There are many stories of people being baptized in the Bible. But what is the purpose of baptism and what is its significance for our Christian life?
What is baptism?
Baptism is an act in which a Christian is immersed in water to symbolize the end of an old way of living, and a new start.
The Bible first mentions baptism in its accounts of John the Baptist. This was under the old covenant, when baptism was for the remission of sins. “I indeed baptize you with water unto repentance, but He who is coming after me is mightier than I … He will baptize you with the Holy Spirit and fire.” Matthew 3:11. With the establishment of the new covenant, because of the death of Jesus on the cross, baptism is now about more than the forgiveness of sins—it is a covenant to live the life of a disciple before God.
Peter compares baptism to the flood in Noah’s time. 1 Peter 3:18-21. The Bible says of Noah’s time: “Then the Lord saw that the wickedness of man was great in the earth, and that every intent of the thoughts of his heart was only evil continually.” Genesis 6:5. Just as the waters of the flood put an end to this evil in the Old Testament, baptism represents an end to living a self-centered life of doing my own will and beginning a new life of doing the will of God in the New Testament.
Who should be baptized?
A person who has made a lifetime commitment to follow Jesus, obey the Word of God and live a new life is a candidate to be baptized. Such ones are repentant and want to be free from their sin.
This was the case with the Jews who had crucified Jesus when they heard Peter speak. “Now when they heard this, they were cut to the heart, and said to Peter and the rest of the apostles, ‘Men and brethren, what shall we do?’” Acts 2:37. It was such ones that Peter exhorted to be baptized. Verse 38.
As with the Jews mentioned above, there are many people today who are sorry for their past sins and have purposed to live a life pleasing to God. Though it is evident that a certain maturity is needed to make such decisions, the proper attitude of heart is the main criterion for deciding to be baptized at any age. Jesus’ own words to His disciples confirm the needs for such ones to be baptized: “Go therefore and make disciples of all the nations, baptizing them in the name of the Father and of the Son and of the Holy Spirit.” Matthew 28:19. There are no references to infants being baptized in the Bible.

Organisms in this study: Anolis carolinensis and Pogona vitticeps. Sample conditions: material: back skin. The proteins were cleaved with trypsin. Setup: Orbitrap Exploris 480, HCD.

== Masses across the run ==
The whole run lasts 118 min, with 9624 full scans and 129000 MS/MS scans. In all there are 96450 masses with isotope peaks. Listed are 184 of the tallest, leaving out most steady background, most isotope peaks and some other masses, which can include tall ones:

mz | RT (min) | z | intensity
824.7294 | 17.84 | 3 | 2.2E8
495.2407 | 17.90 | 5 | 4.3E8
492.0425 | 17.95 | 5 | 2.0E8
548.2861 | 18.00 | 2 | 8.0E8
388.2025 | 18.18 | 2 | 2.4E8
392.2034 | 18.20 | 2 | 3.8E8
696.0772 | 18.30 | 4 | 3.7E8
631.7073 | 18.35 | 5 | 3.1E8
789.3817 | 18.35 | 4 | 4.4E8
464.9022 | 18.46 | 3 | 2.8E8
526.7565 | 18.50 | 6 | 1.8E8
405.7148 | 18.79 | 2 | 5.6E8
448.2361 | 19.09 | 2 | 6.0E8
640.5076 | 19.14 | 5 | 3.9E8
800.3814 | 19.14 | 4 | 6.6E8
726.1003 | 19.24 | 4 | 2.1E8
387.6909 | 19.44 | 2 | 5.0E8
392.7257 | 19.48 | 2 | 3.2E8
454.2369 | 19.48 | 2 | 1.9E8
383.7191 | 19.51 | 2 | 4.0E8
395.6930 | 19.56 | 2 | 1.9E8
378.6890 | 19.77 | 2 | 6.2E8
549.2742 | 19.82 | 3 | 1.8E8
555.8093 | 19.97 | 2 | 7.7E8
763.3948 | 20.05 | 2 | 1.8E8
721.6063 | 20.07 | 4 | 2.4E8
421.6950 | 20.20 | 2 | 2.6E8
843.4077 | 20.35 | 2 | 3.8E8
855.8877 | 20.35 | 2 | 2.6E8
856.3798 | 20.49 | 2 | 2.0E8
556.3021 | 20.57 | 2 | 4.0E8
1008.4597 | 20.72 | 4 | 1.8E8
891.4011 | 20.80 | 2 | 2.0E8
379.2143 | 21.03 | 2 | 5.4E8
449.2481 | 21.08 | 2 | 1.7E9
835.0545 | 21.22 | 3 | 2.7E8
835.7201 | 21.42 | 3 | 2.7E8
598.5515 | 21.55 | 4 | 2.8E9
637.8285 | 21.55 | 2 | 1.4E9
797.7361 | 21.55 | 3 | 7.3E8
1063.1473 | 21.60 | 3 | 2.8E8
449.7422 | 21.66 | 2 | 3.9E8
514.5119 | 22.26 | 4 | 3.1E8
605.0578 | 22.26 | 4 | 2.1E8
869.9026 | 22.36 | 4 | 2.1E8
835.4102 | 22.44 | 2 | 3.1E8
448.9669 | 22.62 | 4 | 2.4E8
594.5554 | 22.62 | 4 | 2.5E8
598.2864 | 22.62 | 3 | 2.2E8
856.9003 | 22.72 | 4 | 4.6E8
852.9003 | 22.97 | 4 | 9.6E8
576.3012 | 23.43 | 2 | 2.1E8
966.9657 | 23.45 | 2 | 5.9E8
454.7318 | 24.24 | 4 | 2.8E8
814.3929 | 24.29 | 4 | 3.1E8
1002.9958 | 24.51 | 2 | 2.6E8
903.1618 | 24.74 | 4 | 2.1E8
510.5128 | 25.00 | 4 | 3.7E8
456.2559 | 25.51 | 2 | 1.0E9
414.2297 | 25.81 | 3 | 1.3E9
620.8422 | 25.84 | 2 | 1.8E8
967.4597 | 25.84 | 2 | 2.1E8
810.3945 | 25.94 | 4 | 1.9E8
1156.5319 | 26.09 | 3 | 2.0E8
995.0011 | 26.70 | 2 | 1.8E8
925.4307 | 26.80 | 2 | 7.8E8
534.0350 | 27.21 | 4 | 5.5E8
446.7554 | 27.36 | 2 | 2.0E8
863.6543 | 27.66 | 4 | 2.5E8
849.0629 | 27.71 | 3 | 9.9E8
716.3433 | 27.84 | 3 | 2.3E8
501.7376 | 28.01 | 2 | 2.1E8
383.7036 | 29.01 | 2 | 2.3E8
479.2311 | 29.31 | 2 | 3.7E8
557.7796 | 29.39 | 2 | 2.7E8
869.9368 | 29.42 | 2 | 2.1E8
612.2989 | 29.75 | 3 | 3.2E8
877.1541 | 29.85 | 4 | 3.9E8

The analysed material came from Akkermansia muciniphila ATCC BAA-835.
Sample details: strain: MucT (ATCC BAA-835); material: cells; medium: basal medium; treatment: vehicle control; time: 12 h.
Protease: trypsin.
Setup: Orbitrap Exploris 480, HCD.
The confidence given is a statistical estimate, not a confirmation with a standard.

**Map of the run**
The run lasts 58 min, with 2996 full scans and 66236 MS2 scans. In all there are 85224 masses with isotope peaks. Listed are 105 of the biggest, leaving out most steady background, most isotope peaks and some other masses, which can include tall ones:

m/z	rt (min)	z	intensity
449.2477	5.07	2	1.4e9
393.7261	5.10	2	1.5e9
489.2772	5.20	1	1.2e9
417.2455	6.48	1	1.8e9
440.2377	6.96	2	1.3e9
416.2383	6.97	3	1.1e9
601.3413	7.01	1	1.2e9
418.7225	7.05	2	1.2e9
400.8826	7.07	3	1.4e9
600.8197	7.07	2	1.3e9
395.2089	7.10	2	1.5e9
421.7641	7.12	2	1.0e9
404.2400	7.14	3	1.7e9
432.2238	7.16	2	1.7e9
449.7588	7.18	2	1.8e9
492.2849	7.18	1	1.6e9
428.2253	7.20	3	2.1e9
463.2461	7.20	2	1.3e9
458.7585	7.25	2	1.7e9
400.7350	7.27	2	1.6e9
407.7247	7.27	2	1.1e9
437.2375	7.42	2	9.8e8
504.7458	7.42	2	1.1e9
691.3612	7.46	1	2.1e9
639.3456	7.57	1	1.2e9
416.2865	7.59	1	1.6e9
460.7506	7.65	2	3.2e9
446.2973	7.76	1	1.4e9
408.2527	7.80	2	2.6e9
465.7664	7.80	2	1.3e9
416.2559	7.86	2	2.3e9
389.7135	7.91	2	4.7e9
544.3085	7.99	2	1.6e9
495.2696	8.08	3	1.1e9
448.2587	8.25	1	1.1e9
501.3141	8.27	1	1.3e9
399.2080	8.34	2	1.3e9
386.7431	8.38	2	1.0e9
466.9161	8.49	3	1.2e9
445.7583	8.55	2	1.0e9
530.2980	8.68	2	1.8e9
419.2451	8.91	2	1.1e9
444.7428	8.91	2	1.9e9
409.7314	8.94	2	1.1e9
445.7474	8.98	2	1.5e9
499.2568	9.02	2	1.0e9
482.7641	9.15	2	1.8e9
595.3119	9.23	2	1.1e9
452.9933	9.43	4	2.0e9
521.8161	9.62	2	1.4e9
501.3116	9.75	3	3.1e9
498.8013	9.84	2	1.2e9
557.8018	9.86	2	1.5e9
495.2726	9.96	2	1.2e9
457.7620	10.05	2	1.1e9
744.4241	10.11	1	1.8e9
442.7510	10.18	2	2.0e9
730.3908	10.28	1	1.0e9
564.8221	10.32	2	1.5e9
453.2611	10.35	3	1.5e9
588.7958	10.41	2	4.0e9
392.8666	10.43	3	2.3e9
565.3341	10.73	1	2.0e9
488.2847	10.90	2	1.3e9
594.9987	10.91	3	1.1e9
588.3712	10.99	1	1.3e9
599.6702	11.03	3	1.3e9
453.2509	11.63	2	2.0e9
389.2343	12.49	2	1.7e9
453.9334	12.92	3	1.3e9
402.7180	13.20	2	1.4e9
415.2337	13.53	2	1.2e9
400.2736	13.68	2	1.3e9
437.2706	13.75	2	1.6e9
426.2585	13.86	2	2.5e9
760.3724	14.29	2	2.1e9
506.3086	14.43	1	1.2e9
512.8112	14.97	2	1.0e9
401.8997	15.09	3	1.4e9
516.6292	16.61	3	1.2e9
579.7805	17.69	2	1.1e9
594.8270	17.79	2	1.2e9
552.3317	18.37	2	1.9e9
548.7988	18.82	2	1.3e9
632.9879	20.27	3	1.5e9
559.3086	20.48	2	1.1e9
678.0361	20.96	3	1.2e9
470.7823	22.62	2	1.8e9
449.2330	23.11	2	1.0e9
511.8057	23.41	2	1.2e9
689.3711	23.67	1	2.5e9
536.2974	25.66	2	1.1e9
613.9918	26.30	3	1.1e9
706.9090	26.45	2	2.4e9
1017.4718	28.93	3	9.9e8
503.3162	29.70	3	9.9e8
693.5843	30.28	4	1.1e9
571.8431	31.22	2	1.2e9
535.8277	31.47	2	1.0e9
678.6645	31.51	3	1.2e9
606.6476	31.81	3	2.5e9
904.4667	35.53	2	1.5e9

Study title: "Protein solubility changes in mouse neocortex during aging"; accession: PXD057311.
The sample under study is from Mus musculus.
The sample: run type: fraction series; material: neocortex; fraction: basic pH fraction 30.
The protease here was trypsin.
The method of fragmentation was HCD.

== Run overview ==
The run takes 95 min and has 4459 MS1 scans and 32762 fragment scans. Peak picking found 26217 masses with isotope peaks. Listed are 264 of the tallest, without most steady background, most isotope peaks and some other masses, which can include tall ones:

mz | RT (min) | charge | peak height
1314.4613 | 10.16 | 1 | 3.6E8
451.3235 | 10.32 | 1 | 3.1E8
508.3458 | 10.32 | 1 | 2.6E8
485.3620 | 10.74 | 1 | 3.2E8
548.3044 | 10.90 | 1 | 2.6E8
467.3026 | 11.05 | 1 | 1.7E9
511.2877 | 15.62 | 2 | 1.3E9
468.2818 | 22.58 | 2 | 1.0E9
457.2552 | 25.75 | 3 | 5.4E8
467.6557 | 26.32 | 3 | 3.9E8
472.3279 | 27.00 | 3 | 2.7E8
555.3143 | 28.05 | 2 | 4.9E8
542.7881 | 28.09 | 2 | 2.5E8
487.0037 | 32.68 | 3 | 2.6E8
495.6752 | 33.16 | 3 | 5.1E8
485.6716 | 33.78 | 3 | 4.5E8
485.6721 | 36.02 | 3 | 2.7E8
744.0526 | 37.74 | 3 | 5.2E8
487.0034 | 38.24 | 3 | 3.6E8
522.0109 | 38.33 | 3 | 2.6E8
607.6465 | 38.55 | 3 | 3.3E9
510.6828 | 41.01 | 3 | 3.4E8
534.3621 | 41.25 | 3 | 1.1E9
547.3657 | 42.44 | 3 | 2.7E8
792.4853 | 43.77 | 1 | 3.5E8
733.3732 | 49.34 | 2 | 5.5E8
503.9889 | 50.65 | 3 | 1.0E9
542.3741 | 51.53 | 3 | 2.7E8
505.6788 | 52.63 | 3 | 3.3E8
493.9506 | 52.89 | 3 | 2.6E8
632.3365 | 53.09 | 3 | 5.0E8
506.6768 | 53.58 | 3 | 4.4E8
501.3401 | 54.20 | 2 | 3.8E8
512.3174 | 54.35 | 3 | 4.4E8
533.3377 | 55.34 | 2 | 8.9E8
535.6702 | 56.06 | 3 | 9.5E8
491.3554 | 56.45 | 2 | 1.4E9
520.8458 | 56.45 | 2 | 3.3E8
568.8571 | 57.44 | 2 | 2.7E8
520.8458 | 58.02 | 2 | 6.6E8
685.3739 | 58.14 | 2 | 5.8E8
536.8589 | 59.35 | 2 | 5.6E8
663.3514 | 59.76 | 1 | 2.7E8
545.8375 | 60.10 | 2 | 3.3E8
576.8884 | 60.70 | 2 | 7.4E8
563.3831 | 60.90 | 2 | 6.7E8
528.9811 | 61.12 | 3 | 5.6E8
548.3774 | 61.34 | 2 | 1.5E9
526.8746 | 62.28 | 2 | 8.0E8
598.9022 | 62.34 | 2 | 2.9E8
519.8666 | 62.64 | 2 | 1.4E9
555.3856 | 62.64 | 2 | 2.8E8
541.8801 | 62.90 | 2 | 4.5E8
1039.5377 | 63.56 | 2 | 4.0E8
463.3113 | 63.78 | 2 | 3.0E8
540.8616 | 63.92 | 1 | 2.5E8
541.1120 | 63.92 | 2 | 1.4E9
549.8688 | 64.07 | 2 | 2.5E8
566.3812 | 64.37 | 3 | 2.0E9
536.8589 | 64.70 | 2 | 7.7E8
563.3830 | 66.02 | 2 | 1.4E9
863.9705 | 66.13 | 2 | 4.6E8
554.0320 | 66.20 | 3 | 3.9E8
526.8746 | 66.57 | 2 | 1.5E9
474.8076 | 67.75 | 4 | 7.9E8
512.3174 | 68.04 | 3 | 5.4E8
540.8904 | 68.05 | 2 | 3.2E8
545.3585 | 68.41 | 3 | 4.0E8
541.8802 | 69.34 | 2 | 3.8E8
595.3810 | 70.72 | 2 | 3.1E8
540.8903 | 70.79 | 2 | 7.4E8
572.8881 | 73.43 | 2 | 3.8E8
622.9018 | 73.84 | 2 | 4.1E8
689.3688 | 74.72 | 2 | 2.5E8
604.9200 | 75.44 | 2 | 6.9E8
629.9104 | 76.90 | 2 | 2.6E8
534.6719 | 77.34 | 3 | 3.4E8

What does baptism mean for my life?
Though Christianity consists of a hidden life with God, baptism is an outward act in which we affirm our desire to follow Jesus on this inner way.
Paul explains how we are to live this new life: “Or do you not know that as many of us as were baptized into Christ Jesus were baptized into His death? Therefore we were buried with Him through baptism into death, that just as Christ was raised from the dead by the glory of the Father, even so we also should walk in newness of life.” Romans 6:3-4.
This “death” that Paul mentions is a death to my old life, where I choose to stop living according to my sinful human nature and tendencies. I can then begin to walk in “newness of life” by obeying God’s commandments.
Being baptized does not free us from temptations but we can, as the writer of Hebrews states, overcome in temptation as Jesus did: “For we do not have a High Priest who cannot sympathize with our weaknesses, but was in all points tempted as we are, yet without sin. Let us therefore come boldly to the throne of grace, that we may obtain mercy and find grace to help in time of need.” Hebrews 4:15-16.
We can live the rest of our life for the will of God, as Jesus did: “Therefore, when He came into the world, He said: ‘Sacrifice and offering you did not desire, but a body You have prepared for Me … then I said, “Behold, I have come—In the volume of the book it is written of Me—To do Your will, O God.”’” Hebrews 10:5-7.
With such a purpose of heart, God will open His Word to us so that we can run on the way of His commandments. This new life will result in us reaping the blessings of God rather than the consequences of sin.